Local retail trade association Our Village’s Independent Shops (OVIS), has been celebrating a milestone for one of its longest serving members.
Derek Fimbers celebrated 60 years at the helm of his family tobacconist and barber shop “Pipe and Snippers” yesterday. Derek was presented with an ashtray decorated with pictures of ‘men’s hairstyles through the years’ by OVIS Chairman Malcolm Haxton to mark this very special occasion.
“Derek’s shop is a one-off” said Mr Haxton as he presented the ash tray to OVIS most loyal member, “if only more retailers had Derek’s perseverance in pursuit of a clear vision, the retail world would be a better place.”
Derek was clearly moved when receiving this very special ash receptacle.
When WLOV caught up with Derek he said “Today is a very special day for me. I can’t believe it’s 60 years since I took over this very special shop, from my father. And even though I have seen many changes that have made it more difficult for anyone running a small retail outlet offering the twin services of tobacco product sales and haircuts I’m a very lucky man.
“Sixty years ago I had a dream of developing my grandfather’s vision of building a vast network of Tobacconist/Barbers that would rival this country’s big retail chains and at one point in the late 1950s I thought this could happen, but alas that dream lies in tatters at my feet and I fear it may never happen, now I am in my eighty fifth year and I believe I am the only outlet of this type in the country. If not the world.
“I blame several factors for this including cheap foreign holidays, Cliff Michelmore and his gang from the Holiday TV programme, health fads and finally the increasing availability of contraceptives in shops, supermarkets and vending machines.
Mr Fimbers took over the running of “Pipe and Snippers” on 8th May 1953, from his father who had to retire due to ill health.
“In those days everyone smoked and you could scarcely see the head of the bloke’s whose hair you were cutting because of the density of smoke in the place,” remembers Derek with a smile.
“We had to ‘feel’ our way round the customers’ heads to know where their hair was. All of our customers left the shop with yellow hair whether they wanted it dyed or not!” said Derek with a laugh that turns into a small coughing fit.
“It seems strange now, but that’s how it was in those days. Men had short hair and smoked. My grandfather thought he’d come up with a real winner when he launched the shop in 1919. Derek’s grandfather Arthur Fimbers set up “Pipe and Snippers” after the First World War, as men needed to “forget about all the fighting and get away to a place they could have a shave, a haircut and a smoke” as his grandson puts it.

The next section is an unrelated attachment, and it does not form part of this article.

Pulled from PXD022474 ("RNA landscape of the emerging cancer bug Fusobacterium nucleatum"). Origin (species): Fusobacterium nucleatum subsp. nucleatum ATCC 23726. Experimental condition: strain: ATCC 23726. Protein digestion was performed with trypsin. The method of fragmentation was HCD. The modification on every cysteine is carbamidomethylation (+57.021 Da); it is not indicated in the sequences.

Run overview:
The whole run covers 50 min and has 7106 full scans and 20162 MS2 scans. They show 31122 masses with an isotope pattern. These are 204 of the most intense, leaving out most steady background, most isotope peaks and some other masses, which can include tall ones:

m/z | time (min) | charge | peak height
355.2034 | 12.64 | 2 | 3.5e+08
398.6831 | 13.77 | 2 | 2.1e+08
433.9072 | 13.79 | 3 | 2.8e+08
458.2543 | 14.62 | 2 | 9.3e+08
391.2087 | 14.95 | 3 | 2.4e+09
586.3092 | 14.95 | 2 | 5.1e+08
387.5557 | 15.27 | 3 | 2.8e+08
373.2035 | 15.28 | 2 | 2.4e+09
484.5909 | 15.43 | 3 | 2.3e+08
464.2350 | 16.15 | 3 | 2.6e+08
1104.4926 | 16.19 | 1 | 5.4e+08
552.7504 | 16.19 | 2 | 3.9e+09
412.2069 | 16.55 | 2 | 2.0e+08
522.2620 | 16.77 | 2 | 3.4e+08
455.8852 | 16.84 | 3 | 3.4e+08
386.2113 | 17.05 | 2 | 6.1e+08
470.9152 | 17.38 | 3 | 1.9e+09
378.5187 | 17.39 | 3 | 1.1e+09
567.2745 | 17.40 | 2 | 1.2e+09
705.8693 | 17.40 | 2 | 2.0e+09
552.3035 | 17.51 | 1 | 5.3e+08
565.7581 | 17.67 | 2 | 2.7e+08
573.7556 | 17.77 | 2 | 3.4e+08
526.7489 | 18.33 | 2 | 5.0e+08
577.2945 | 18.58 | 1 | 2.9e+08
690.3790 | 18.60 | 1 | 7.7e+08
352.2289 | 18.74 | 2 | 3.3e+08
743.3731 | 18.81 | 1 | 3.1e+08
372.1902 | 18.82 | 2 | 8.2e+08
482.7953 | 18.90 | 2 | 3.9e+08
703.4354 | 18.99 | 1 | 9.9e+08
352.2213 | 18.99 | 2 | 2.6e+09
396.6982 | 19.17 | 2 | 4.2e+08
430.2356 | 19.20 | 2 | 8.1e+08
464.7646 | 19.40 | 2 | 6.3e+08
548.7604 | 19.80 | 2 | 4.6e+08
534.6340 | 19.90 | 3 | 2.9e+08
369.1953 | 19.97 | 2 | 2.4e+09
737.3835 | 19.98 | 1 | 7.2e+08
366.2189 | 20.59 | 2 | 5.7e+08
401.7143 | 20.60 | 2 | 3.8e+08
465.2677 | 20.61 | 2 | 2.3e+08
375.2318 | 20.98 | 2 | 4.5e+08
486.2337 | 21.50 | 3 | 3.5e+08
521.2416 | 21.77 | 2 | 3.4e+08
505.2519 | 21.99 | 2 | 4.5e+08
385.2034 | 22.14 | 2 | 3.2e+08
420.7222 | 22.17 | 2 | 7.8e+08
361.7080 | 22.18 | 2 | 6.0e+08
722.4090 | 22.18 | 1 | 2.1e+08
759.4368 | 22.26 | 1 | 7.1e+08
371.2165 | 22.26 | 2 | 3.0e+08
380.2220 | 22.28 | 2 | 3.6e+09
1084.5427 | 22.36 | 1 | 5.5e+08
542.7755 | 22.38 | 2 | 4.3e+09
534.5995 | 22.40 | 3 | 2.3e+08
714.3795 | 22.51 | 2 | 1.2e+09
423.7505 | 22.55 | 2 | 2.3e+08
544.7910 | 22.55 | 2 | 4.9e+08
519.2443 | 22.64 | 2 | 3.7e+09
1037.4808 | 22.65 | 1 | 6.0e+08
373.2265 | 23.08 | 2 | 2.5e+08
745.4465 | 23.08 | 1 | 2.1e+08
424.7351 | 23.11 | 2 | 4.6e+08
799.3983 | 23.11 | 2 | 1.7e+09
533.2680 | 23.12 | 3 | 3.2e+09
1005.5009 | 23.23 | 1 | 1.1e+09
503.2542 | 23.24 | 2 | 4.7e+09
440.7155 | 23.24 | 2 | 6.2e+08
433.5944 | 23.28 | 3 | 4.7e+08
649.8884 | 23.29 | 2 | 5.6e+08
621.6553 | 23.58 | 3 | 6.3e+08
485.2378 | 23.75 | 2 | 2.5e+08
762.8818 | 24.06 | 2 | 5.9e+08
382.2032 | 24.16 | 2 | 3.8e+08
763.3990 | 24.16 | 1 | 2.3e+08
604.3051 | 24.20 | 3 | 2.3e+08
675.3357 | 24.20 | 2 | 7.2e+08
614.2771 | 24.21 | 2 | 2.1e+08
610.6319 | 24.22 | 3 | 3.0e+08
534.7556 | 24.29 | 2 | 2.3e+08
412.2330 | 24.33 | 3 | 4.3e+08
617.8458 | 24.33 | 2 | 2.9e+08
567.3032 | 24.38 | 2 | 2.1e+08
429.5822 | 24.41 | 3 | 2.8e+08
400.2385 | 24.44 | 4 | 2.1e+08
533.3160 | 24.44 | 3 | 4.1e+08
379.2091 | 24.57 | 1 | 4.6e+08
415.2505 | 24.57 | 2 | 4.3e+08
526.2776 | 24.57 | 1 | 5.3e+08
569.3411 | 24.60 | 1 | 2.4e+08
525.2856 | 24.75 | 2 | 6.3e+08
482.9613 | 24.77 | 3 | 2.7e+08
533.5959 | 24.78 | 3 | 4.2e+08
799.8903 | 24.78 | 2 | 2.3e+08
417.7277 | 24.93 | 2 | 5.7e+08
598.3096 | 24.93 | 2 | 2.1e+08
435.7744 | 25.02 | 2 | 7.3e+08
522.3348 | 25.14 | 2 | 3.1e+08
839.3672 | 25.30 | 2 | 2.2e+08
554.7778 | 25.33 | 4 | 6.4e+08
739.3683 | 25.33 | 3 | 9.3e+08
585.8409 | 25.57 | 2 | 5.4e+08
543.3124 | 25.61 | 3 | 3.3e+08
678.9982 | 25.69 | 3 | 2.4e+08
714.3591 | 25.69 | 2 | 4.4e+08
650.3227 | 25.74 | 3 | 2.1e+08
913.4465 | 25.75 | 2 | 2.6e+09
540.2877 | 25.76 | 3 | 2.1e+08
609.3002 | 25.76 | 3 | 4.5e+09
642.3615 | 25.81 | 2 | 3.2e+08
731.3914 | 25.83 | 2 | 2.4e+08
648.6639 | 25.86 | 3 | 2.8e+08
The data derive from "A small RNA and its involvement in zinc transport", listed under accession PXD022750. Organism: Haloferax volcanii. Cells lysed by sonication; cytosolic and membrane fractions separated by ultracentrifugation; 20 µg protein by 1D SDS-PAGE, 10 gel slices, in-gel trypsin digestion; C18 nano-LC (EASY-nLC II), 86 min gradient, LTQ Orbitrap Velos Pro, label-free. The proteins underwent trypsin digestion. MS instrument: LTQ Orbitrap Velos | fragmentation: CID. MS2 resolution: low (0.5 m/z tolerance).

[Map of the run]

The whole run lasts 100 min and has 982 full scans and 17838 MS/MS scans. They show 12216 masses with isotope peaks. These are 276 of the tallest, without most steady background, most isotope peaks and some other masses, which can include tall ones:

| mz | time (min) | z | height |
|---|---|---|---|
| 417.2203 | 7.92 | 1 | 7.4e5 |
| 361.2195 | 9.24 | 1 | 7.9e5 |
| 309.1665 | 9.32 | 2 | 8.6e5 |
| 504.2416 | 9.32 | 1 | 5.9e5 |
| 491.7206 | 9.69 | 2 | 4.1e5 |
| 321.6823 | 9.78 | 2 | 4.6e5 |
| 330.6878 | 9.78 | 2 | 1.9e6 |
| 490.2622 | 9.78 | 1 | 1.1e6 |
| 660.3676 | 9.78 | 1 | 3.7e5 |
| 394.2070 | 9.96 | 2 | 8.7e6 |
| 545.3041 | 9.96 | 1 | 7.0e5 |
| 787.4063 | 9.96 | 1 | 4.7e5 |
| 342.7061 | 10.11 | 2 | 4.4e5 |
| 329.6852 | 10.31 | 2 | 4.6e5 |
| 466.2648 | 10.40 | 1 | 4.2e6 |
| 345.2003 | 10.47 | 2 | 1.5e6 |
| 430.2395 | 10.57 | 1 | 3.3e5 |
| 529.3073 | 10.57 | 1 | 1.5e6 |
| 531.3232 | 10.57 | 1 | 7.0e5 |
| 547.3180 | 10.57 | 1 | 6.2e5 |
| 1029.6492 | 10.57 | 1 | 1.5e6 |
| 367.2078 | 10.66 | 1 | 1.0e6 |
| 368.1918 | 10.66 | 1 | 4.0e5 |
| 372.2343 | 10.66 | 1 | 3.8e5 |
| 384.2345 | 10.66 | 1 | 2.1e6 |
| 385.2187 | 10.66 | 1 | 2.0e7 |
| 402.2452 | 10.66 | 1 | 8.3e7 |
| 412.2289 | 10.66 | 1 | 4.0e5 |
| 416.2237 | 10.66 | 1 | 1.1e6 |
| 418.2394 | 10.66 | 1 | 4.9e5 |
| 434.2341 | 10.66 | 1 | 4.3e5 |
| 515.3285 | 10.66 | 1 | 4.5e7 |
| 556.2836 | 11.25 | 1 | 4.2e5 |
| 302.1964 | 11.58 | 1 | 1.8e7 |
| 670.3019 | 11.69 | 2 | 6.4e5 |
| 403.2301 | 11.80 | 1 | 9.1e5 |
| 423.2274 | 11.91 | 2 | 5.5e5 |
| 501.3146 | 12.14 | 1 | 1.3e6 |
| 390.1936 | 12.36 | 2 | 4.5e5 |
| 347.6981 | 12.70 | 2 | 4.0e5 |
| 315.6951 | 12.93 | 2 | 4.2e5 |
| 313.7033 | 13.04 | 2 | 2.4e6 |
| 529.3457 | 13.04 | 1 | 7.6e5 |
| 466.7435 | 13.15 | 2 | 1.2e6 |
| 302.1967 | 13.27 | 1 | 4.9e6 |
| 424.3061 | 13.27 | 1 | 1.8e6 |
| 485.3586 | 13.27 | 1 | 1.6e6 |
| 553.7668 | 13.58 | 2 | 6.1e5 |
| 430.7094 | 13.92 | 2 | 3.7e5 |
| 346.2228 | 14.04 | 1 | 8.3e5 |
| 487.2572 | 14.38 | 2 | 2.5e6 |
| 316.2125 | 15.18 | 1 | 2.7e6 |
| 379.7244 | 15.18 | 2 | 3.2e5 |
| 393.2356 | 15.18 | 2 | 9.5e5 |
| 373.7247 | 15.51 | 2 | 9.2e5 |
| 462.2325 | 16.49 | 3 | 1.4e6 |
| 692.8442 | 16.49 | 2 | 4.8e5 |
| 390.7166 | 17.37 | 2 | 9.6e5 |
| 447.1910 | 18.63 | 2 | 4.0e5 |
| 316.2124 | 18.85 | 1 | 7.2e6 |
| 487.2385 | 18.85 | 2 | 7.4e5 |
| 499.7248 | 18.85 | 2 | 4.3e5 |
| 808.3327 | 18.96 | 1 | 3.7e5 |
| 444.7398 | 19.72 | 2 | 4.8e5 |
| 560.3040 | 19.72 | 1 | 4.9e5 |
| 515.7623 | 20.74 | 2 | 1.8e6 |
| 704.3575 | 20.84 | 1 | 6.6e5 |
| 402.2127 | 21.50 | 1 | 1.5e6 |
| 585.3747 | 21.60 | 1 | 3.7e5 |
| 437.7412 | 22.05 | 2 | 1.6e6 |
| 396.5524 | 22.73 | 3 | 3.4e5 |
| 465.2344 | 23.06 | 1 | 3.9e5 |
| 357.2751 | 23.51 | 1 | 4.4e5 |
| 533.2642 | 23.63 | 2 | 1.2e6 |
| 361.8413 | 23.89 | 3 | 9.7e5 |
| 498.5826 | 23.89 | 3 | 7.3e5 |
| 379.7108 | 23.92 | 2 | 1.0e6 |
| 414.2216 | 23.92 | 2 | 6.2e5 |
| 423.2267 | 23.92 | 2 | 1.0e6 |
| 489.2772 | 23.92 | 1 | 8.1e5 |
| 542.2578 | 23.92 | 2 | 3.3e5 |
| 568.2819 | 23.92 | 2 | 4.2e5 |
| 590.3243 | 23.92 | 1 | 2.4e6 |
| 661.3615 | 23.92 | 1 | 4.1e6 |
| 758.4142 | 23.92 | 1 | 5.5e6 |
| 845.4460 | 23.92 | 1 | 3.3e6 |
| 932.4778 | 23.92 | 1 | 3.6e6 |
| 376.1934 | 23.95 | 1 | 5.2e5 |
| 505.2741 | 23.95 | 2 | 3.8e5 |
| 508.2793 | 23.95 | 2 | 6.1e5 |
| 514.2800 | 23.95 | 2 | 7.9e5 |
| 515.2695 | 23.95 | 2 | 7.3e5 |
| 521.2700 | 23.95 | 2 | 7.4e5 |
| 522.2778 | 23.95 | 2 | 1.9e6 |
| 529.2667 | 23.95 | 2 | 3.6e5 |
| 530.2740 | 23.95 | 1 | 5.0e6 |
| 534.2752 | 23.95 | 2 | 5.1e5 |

Arthur’s enterprise quickly became a success as he offered a range of hair cutting and male grooming services with the opportunity to buy a range of cigarettes, cigars and pipe tobacco at the same time.
“My grandfather’s most loyal customers would sometimes have a shave and a haircut whilst having a cigarette, a cigar and a bowl of pipe tobacco on the go,” Derek explained. “It was paradise for some men and they stayed in the shop all day. Some had four or five haircuts just to stay and enjoy the atmosphere.”
“Grandad specialised in fashioning cutting edge facial hair styles in the 1920s including the postage stamp moustache. He could produce the neatest little postage stamp of hair for customers with just some soap, a badger-haired shaving brush and a cut throat razor. They really were the most popular style in the village for some time in the early 1930s.
“Unfortunately as most people know, during that decade a certain Mr Hitler arrived on the scene, with the same style of moustache and that was the end of a very lucrative line in precision shaving for my grandfather.
“As luck would have it over the years my grandfather, my father and I have developed shaving and hair styling skills that have frequently coincided with the moustaches and hair styles of many dictators which has been very frustrating to say the least.
“At times it made life quite difficult as very few of the village’s men want to look like someone featured in the day’s paper as heading up an oppressive regime.
“Our specialisation in fashioning, quite unmanageable, thick, wavy grey hair unfortunately meant that when we put pictures of our models up in the window of our little village shop, at times it could look like the head office of the Stasi in 1973.
“Our haircuts have been likened to those favoured by among others: Gheorghe Gheorghiu, Nicolae Ceaușescu and Joseph Stalin. Having said that they do look quite smart and I always preferred that look to the ‘mop top’ look favoured by famous singers like The Beatles.
“Even when I mastered the soft perm in the mid 1970s to get away from these Eastern Bloc dictators that we were turning our customers into, Gaddafi turns up. And another avenue of creativity closed for me. I was really at a loss. And it all added to the challenges I have faced during my sixty years at “Pipe and Snippers.”
Even as Derek regards his new ash tray, embellished with pictures of “men’s hairstyles through the years” he remarks that “they all look like Communist Criminals” with a small ‘tut’ and a smile to himself, as he goes outside for a cigarette.
Nevermind Derek keep cutting and chugging on those cigarettes, there are very few like you left.